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In their book, The Essential Dogen Writings of the Great Zen Master, Tanahashi and Levitt open the section on bowing like this:

Bowing with palms together expresses respect to the awakened nature of others.  It also sanctifies and expresses gratitude to the room where one practices, the meditation seat, and anything that is offered, including food.  Formal bowing follows an offering of incense and is done in multiple prostrations to the floor (page 16).[1]

I am reminded of the time that President Obama met with the Prime Minister of Japan and he bowed to him. Some in America were shocked that he was bowing—there was indignant outrage—to say the least.  I am sorry that some people are not aware of the value, use, and reason for bowing since it is used in many cultures and nations around the world.

When I first came to the Zendo (Southern Palm Zen Group) and was instructed on the basic steps to follow before, during, and after the service I was told about bowing. I followed along and as I bowed to the alter on entering it reminded me of the bows that are made by the Catholics as they walk around the sanctuary and bow to the alter as they pass it.  Protestants don’t do that.  Hummm.  Then as I bowed to the cushion I felt like I was paying respect to the person who made that cushion and the things that went into the fabric and the stuffing and the buttons and all.  I felt like it was a silent thank you to them for giving me a soft comfortable place to sit while I joined in the service and ultimately into a time of quiet meditation.

Bowing…since that time I have used it everywhere and as often as I can.  I bow to my students when they come into the classroom, I bow to my food whenever I eat, I bow to my students at the end of each class as a silent thank you and good-by. The other day I bowed to each of my students as they stood up to make a speech at their graduation luncheon from their six week leadership training program.

As the student looked at me from behind the lectern we made eye contact, I smiled, reminded him or her to take “3 breaths” and then I gave them a little bow.  It helped the person to release some nervousness and proudly and confidently began the speech.  What they had to say may have only taken a minute or two but I could see it was one of the proudest moments of their lives.  Upon completion I gave him or her two thumbs up–they smiled at me and walked back to their table. I felt exactly as Rujing describes in this verse.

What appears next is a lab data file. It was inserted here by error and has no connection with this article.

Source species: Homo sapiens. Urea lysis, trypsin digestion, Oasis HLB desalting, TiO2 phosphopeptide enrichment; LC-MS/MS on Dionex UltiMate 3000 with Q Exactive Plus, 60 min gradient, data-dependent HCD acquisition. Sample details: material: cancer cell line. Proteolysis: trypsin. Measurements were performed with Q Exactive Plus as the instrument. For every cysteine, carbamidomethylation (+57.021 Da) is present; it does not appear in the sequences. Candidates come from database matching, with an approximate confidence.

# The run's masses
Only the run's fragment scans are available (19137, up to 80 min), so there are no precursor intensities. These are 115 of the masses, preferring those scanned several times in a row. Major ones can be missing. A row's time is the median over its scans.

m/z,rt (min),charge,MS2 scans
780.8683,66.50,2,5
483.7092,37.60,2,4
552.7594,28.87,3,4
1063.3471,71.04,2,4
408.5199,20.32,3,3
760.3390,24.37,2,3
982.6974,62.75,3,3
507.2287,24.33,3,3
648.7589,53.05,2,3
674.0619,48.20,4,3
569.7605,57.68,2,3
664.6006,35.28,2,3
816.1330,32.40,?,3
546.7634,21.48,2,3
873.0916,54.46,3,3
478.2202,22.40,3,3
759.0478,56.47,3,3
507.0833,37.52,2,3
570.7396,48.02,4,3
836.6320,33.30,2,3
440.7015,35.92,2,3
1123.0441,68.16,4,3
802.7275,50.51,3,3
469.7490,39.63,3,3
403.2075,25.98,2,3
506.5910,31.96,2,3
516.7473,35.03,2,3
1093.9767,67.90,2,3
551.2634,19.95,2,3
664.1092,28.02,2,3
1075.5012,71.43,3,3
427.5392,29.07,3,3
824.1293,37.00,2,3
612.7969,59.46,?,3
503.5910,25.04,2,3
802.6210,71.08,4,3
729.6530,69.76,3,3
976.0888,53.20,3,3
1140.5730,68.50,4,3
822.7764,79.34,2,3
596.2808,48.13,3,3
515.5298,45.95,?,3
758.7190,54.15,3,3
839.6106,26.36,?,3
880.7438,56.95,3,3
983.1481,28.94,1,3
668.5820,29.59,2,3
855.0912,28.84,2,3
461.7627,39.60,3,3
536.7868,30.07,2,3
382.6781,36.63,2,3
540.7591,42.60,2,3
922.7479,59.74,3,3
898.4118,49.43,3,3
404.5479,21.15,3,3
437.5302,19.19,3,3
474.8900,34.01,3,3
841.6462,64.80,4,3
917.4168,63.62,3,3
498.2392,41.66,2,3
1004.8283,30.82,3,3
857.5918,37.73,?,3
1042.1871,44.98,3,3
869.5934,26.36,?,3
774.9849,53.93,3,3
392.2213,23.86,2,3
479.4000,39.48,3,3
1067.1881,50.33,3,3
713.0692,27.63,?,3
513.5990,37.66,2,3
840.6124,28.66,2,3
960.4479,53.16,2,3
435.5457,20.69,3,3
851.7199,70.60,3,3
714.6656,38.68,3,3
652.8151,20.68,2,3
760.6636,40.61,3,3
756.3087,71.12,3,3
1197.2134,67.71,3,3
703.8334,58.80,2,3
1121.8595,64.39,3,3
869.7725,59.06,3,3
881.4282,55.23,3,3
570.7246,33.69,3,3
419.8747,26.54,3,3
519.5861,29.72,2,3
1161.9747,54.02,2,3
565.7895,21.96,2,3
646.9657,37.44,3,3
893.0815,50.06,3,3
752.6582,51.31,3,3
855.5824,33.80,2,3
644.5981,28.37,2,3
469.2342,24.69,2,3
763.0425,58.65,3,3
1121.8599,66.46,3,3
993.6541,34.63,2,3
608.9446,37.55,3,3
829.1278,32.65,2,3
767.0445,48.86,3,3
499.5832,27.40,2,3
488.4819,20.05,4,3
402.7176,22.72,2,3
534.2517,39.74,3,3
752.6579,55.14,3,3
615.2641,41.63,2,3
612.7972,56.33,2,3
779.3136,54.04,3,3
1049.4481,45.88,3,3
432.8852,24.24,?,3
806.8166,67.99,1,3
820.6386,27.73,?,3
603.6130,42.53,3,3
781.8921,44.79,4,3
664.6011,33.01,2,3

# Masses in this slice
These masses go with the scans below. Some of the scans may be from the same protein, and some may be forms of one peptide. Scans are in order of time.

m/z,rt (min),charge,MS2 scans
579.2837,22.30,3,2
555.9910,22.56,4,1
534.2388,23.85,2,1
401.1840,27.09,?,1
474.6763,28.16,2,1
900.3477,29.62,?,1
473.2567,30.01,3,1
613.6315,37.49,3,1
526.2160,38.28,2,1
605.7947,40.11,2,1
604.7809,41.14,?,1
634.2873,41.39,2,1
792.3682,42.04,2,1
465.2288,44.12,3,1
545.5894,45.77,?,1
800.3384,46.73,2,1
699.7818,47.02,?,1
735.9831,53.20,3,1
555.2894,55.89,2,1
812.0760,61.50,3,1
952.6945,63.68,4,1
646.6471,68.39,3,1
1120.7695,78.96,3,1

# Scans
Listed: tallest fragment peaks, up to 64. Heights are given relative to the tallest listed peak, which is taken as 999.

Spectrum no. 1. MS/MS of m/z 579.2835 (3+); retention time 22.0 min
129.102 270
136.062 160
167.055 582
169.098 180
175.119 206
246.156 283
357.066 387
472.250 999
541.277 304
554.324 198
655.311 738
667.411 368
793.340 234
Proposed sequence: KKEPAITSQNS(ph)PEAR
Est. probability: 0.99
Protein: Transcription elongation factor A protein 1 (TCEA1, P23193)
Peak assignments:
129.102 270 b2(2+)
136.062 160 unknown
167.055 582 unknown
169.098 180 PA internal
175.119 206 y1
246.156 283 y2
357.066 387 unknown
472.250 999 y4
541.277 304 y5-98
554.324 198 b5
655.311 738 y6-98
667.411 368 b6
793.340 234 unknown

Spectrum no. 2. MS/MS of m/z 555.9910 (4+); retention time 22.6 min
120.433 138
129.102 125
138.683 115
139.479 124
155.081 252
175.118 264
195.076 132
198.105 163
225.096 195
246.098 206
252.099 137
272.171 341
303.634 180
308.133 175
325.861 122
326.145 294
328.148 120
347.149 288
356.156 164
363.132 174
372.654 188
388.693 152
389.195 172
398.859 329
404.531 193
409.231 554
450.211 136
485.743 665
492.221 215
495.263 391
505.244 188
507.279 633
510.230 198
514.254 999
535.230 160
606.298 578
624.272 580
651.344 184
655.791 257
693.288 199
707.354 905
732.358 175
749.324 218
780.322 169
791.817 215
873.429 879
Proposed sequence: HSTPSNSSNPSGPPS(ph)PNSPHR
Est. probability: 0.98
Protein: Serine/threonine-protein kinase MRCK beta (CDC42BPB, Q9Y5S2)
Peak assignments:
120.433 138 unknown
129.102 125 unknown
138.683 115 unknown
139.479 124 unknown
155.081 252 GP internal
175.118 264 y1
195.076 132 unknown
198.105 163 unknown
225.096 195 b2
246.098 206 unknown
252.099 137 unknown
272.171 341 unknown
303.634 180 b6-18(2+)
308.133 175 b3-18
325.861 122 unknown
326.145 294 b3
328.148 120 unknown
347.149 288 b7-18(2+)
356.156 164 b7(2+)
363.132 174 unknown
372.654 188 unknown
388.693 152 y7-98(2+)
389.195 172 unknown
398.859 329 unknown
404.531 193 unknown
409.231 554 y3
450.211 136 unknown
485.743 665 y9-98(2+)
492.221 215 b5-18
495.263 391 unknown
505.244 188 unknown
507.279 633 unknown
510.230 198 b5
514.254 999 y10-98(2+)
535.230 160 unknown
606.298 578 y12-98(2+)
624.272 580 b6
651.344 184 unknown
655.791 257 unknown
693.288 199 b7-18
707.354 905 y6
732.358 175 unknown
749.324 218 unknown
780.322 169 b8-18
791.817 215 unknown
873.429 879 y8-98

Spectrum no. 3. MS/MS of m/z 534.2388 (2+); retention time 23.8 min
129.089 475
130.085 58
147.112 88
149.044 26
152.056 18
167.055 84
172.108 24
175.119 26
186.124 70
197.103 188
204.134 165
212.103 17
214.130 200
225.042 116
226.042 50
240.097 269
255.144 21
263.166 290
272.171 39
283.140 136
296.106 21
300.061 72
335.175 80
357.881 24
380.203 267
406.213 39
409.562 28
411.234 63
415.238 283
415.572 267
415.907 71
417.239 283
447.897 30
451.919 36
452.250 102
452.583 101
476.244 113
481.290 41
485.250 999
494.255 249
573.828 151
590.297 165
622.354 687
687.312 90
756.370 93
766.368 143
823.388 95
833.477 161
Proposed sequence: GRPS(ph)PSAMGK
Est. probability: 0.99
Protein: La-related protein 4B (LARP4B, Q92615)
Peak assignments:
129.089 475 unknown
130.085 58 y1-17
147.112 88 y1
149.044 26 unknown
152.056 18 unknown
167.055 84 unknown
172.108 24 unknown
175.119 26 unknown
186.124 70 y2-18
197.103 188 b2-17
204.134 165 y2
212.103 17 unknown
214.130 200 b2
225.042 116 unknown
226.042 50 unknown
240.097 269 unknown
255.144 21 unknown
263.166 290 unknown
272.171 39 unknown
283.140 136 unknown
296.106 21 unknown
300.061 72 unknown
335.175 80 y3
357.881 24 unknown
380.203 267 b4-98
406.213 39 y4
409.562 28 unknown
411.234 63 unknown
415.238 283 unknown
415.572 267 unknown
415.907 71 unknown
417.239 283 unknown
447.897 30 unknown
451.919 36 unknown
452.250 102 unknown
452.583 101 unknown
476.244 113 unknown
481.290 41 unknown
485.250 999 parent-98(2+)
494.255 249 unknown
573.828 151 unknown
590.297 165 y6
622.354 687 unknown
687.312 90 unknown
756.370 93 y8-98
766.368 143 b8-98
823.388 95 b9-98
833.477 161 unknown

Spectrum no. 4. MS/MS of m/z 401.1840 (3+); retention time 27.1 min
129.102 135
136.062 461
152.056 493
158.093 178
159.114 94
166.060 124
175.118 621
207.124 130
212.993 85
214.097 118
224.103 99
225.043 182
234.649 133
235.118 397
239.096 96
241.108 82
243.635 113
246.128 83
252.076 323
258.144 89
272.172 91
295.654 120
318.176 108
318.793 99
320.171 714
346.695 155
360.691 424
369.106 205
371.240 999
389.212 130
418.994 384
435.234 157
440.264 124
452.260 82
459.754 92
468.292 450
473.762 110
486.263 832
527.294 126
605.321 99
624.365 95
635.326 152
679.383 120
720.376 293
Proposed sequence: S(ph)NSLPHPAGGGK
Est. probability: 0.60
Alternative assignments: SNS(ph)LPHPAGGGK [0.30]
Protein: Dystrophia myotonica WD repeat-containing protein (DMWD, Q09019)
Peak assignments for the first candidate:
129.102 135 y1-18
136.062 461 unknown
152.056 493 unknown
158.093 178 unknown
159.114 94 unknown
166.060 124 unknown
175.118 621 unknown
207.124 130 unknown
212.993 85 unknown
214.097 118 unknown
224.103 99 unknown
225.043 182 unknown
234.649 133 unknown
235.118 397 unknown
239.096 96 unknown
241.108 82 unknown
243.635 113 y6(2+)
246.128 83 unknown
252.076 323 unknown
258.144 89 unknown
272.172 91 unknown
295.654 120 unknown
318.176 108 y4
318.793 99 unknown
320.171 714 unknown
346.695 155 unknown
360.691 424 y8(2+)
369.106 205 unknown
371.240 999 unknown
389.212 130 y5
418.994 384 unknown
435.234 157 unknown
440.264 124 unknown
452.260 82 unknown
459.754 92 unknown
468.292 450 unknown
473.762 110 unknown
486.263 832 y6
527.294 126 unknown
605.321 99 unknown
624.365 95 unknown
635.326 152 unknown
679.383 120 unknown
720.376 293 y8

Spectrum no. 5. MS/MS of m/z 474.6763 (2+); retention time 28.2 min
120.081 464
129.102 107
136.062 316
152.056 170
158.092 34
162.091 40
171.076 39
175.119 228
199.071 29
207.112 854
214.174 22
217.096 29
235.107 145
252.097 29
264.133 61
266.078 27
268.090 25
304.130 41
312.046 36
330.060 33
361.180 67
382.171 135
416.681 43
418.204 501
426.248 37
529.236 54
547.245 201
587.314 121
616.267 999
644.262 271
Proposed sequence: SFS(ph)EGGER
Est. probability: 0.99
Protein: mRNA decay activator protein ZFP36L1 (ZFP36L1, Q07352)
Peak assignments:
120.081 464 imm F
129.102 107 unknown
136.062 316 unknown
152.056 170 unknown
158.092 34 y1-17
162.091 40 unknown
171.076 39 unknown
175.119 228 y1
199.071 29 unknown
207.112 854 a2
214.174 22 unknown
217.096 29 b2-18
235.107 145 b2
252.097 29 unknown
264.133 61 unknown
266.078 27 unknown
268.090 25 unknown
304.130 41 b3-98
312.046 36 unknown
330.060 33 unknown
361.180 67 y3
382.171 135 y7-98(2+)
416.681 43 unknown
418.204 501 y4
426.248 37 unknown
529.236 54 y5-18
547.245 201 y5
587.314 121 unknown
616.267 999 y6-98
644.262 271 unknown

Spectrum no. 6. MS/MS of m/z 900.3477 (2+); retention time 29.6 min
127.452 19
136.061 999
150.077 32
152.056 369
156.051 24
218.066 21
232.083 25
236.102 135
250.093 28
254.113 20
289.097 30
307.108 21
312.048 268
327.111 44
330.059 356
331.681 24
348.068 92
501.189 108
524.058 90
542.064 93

Rujing chanted a verse:

Both the bower and bowed-to

Are empty and serene by nature—

The way flows freely between them.

How wondrous (page 17)![2]

The way flowed freely between us that afternoon.  The way flows freely each time I take the opportunity to bow to someone or something.  Bowing helps me stay in the moment, mindfully, compassionately, and gratefully.  To become one with all and to be liberated from my small ideas and my small self, this is a wondrous practice to master.  I recommend it highly…

in gassho, Shokaiingassho

Things to focus on this week:

1.  I will begin each day setting my intention to bow to everyone and everything.

2.  I will remind myself that life is wondrous—even when I don’t see the wonder!

3.  I will remember to be open to new ideas, new cultures, new ways, and new things.

4.  Lastly, I will keep a journal of the opportunities that have been presented to me so I can keep track of my progress and my opportunities for growth.


[1] Tanahashi, K. Levitt, P. (2013) The Essential Dogen, Writings of the Great Zen Master. Shambhala: Boston, MA

[2] Ibid.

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